As we start to remember that, it can transform the way we approach our work. Try tackling your laundry pile with some hard work and prayer. If you pray that the Lord would be glorified through your work, He’ll start to work through you.
From personal experience, I know it’s vital to change your thinking for working for yourself or even for someone else in your home to working for the Lord.
If I only think I’m cleaning up for my husband or for company that’s coming, I start to resent those relationships really quickly. Or, if I think I’m cleaning for my own mental health, that motivation to work fizzles pretty quickly.
The game changer
But the game changer comes when I remember that I can bless and honor the Lord by working for Him – even in the frustratingly boring chores around my home. As I start working for Him, my focus, attitude, and productivity changes.
Instead of looking at your daily chores as drudgery, you can see ways all around your home that could turn into sacrificial gifts to the Lord.
If you’d rather sit around, try telling the Lord that you’ll do one chore for Him – and then get up and do your one thing, whether it’s scrubbing out your kitchen sink or going through a pile of clutter on your coffee table.
Pray as you start your chore and keep praying as you’re working:
- If you’re washing your baby’s spit-up, poop-covered onesies, pray for your little one.
- As you get ready to make a grocery list, thank the Lord for His provision and pray for Him to feed your family well with His help.
- If you need to dust some hard surfaces in your living room, thank God for your home, and ask Him to use it in some way.
As you invite the Lord into every part of your mundane work, He’ll start to transform it and show you how He can use it – and how He can use you.
How are you maintaining things?
Everything you’ve been given is a gift from God. Everything – from your health to your family to your friends to your possessions. As James 1:17 says, “Every good and perfect gift is from above, coming down from the Father of the heavenly lights, who does not change like shifting shadows.”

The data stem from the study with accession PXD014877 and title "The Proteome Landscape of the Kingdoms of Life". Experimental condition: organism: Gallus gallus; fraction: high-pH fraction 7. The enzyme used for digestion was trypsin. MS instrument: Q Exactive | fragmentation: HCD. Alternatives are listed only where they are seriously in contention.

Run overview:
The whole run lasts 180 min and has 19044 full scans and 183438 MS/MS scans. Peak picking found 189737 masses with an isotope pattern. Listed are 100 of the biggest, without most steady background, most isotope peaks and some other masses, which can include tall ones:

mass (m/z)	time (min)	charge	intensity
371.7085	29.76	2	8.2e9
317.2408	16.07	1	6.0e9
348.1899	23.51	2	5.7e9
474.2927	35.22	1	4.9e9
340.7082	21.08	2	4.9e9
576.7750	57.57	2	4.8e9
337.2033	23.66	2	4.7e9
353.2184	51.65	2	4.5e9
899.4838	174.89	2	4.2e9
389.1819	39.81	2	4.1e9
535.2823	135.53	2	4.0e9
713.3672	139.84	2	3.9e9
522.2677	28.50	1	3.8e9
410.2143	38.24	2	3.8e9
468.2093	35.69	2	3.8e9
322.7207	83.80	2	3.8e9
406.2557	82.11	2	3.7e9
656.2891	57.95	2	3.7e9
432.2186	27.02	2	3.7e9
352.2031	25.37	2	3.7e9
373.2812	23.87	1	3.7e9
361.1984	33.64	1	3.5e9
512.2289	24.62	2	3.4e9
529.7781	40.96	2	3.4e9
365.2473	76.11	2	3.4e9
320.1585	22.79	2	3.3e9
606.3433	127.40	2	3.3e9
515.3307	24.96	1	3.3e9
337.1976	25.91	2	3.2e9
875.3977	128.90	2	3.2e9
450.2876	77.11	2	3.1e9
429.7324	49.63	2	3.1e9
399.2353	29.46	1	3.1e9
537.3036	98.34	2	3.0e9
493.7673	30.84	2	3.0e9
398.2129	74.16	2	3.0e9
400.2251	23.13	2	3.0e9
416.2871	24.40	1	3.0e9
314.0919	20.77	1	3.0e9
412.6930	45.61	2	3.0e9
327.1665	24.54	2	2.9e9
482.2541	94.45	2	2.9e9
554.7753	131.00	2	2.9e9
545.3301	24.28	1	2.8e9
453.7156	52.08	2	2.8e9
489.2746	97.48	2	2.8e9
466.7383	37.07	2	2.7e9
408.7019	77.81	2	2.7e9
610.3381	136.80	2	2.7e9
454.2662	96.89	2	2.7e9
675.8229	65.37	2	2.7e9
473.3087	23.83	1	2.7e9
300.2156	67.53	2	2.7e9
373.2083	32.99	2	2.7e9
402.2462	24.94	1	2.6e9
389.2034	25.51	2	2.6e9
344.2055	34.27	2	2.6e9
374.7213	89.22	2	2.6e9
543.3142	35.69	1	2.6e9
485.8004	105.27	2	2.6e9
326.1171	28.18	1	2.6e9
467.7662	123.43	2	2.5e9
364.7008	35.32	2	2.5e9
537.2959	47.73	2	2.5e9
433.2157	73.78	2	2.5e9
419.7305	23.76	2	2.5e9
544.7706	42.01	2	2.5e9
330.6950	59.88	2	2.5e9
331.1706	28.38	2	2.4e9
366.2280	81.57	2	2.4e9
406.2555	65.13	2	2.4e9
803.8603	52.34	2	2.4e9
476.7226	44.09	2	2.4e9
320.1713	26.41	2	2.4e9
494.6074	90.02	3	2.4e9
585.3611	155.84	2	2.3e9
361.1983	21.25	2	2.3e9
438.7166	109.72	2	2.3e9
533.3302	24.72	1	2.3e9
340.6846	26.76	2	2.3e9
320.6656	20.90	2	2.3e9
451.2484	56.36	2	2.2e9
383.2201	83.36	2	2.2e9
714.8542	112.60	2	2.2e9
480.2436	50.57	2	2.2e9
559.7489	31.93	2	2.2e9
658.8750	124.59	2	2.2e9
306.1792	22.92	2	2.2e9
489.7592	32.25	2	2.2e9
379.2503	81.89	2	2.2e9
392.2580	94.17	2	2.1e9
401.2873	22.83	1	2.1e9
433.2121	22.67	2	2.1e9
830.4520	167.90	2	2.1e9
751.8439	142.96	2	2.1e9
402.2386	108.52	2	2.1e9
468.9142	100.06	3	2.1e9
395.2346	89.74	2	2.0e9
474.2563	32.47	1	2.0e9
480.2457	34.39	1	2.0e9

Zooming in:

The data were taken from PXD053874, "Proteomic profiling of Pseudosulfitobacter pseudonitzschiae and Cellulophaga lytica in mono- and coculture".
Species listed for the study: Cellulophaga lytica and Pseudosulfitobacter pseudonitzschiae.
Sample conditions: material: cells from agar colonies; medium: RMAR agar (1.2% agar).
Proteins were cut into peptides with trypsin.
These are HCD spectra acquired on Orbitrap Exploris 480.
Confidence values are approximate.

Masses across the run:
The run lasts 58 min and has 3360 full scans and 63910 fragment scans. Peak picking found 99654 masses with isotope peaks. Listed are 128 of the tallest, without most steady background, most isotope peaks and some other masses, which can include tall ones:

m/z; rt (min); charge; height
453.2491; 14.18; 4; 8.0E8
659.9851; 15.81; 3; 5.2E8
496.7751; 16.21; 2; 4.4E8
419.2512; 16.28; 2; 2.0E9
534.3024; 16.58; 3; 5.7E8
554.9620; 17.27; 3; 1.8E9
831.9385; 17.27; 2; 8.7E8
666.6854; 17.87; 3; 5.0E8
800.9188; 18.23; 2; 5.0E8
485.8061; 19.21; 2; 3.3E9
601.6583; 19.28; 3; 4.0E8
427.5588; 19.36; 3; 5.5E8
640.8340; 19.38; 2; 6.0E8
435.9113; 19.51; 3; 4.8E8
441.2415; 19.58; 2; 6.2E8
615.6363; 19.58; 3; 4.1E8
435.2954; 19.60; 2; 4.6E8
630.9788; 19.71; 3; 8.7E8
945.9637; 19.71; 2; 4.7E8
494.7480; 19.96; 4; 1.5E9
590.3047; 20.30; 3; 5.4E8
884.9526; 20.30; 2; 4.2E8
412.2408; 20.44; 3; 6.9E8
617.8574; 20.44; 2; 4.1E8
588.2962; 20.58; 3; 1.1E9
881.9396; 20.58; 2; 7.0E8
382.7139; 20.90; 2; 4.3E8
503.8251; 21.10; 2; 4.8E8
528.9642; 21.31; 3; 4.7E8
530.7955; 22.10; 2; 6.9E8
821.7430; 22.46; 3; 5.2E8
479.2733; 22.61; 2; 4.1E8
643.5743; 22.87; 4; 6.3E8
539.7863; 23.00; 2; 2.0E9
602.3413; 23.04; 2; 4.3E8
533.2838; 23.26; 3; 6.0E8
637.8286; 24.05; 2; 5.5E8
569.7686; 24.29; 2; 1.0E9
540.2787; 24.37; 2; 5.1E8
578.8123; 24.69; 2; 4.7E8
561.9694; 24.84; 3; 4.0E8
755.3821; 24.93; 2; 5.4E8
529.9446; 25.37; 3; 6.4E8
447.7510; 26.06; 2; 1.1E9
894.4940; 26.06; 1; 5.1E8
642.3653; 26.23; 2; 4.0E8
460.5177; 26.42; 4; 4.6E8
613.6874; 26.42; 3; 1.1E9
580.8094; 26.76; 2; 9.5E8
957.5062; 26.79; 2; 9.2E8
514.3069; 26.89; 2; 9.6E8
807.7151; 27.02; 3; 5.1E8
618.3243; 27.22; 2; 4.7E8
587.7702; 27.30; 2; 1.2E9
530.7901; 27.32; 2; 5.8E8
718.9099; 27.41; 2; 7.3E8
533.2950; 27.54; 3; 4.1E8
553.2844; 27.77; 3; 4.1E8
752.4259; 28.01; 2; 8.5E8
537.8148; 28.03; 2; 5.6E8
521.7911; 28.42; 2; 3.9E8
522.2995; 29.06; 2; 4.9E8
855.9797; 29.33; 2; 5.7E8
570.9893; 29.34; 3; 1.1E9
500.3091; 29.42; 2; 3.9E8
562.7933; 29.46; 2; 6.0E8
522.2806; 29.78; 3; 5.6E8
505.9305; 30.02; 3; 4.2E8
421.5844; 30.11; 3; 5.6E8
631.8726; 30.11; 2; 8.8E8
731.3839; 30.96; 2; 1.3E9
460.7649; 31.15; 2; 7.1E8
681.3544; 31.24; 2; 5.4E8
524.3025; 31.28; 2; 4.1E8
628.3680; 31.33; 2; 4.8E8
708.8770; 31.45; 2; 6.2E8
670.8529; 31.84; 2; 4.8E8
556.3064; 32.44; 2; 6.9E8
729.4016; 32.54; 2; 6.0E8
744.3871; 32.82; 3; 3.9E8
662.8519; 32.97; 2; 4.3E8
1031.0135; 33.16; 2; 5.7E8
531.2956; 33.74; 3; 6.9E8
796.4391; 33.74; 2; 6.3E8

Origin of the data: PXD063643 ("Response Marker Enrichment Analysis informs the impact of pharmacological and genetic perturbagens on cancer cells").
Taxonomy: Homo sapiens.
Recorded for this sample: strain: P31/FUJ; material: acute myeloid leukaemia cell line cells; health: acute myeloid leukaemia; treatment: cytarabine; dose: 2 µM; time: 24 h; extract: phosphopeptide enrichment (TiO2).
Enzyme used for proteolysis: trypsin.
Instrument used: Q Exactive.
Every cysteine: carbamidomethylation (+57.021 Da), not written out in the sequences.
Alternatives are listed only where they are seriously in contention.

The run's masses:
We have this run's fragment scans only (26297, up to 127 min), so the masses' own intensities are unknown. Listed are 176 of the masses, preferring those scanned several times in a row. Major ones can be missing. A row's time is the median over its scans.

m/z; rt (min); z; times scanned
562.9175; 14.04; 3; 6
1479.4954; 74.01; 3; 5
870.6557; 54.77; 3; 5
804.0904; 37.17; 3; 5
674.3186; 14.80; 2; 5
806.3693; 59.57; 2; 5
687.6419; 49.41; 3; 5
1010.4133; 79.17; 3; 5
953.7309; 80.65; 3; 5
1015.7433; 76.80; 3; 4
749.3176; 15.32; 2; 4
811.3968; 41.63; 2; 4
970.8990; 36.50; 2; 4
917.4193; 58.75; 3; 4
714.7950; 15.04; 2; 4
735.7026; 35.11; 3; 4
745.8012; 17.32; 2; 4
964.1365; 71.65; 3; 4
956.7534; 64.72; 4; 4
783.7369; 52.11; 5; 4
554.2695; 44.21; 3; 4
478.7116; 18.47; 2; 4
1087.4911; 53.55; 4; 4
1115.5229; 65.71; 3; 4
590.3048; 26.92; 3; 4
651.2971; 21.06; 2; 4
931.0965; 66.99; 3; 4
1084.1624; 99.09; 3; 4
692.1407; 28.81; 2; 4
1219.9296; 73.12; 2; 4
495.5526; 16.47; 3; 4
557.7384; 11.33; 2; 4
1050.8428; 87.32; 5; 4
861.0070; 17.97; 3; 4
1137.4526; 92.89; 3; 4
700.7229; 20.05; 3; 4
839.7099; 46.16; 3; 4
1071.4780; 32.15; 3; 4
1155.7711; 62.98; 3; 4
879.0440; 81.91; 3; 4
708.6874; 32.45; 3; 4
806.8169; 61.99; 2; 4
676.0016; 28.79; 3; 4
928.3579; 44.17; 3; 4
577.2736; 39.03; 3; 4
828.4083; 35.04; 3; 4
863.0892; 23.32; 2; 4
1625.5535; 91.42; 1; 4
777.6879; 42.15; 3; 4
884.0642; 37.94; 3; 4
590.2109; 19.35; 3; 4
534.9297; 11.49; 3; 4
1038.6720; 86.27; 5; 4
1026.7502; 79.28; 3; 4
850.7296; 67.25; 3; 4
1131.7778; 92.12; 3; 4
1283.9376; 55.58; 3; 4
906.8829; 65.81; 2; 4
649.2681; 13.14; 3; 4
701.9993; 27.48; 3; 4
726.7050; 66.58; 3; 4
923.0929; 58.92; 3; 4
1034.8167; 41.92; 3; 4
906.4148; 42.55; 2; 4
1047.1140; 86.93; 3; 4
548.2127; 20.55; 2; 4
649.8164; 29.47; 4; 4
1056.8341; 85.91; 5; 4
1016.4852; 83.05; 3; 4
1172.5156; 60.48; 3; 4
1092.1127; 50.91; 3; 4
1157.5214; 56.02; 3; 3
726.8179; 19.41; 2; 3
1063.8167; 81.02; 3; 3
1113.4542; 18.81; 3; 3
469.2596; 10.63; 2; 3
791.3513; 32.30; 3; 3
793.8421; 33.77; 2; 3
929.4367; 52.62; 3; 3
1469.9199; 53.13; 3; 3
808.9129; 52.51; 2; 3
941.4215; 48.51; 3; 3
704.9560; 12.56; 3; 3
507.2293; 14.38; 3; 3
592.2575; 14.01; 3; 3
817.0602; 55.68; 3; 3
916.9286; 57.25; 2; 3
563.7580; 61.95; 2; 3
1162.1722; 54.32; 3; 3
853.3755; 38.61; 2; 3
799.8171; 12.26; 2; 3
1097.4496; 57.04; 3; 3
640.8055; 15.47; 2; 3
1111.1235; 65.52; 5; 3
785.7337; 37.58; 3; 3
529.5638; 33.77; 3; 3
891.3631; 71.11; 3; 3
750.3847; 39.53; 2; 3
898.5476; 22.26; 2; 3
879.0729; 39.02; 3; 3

If it’s all been given to us as a gift, a good question to ask yourself is how are you maintaining those gifts? It can be easy to let things slide – from relationships to cleanliness in a home.
But if you start to look at your possessions as gifts – and things that can be made better or worse by your care – you might start to take an interest in how they’re maintained.
When I think of this concept, I’m reminded of toys:
When I was a little girl, my parents taught me how to take care of my toys. Because of that, I never played with them roughly, and they maintained a fantastic condition – in fact, I kept some and was able to pass them along to my own children.
Yet one of my cousins didn’t take care of his toys. He was rough whenever he played, and he often broke my brother’s toys whenever he’d come over to our house to play.
Just like toys, I can look around my home and treat things with care so they can last a long time and passed along to someone else who will appreciate them.
Or, I could be rough, careless, and let things get ruined in the process.
By caring for and maintaining the possessions we do have, we’ll become good stewards of every good and perfect gift from our Father. And as we maintain these good gifts, we turn even the most mundane things into something sacred.
Finding something sacred
If you struggle with completing or finding contentment in the mundane tasks of your home and life, think about why you’re doing the work, who you are working for, and how you’re maintaining the things that have been entrusted to you.
As you mull over your answers, it’s virtually impossible to not find something sacred in the middle of the mundane.
What are some of your most mundane tasks? How can you start thinking of them as sacred opportunities?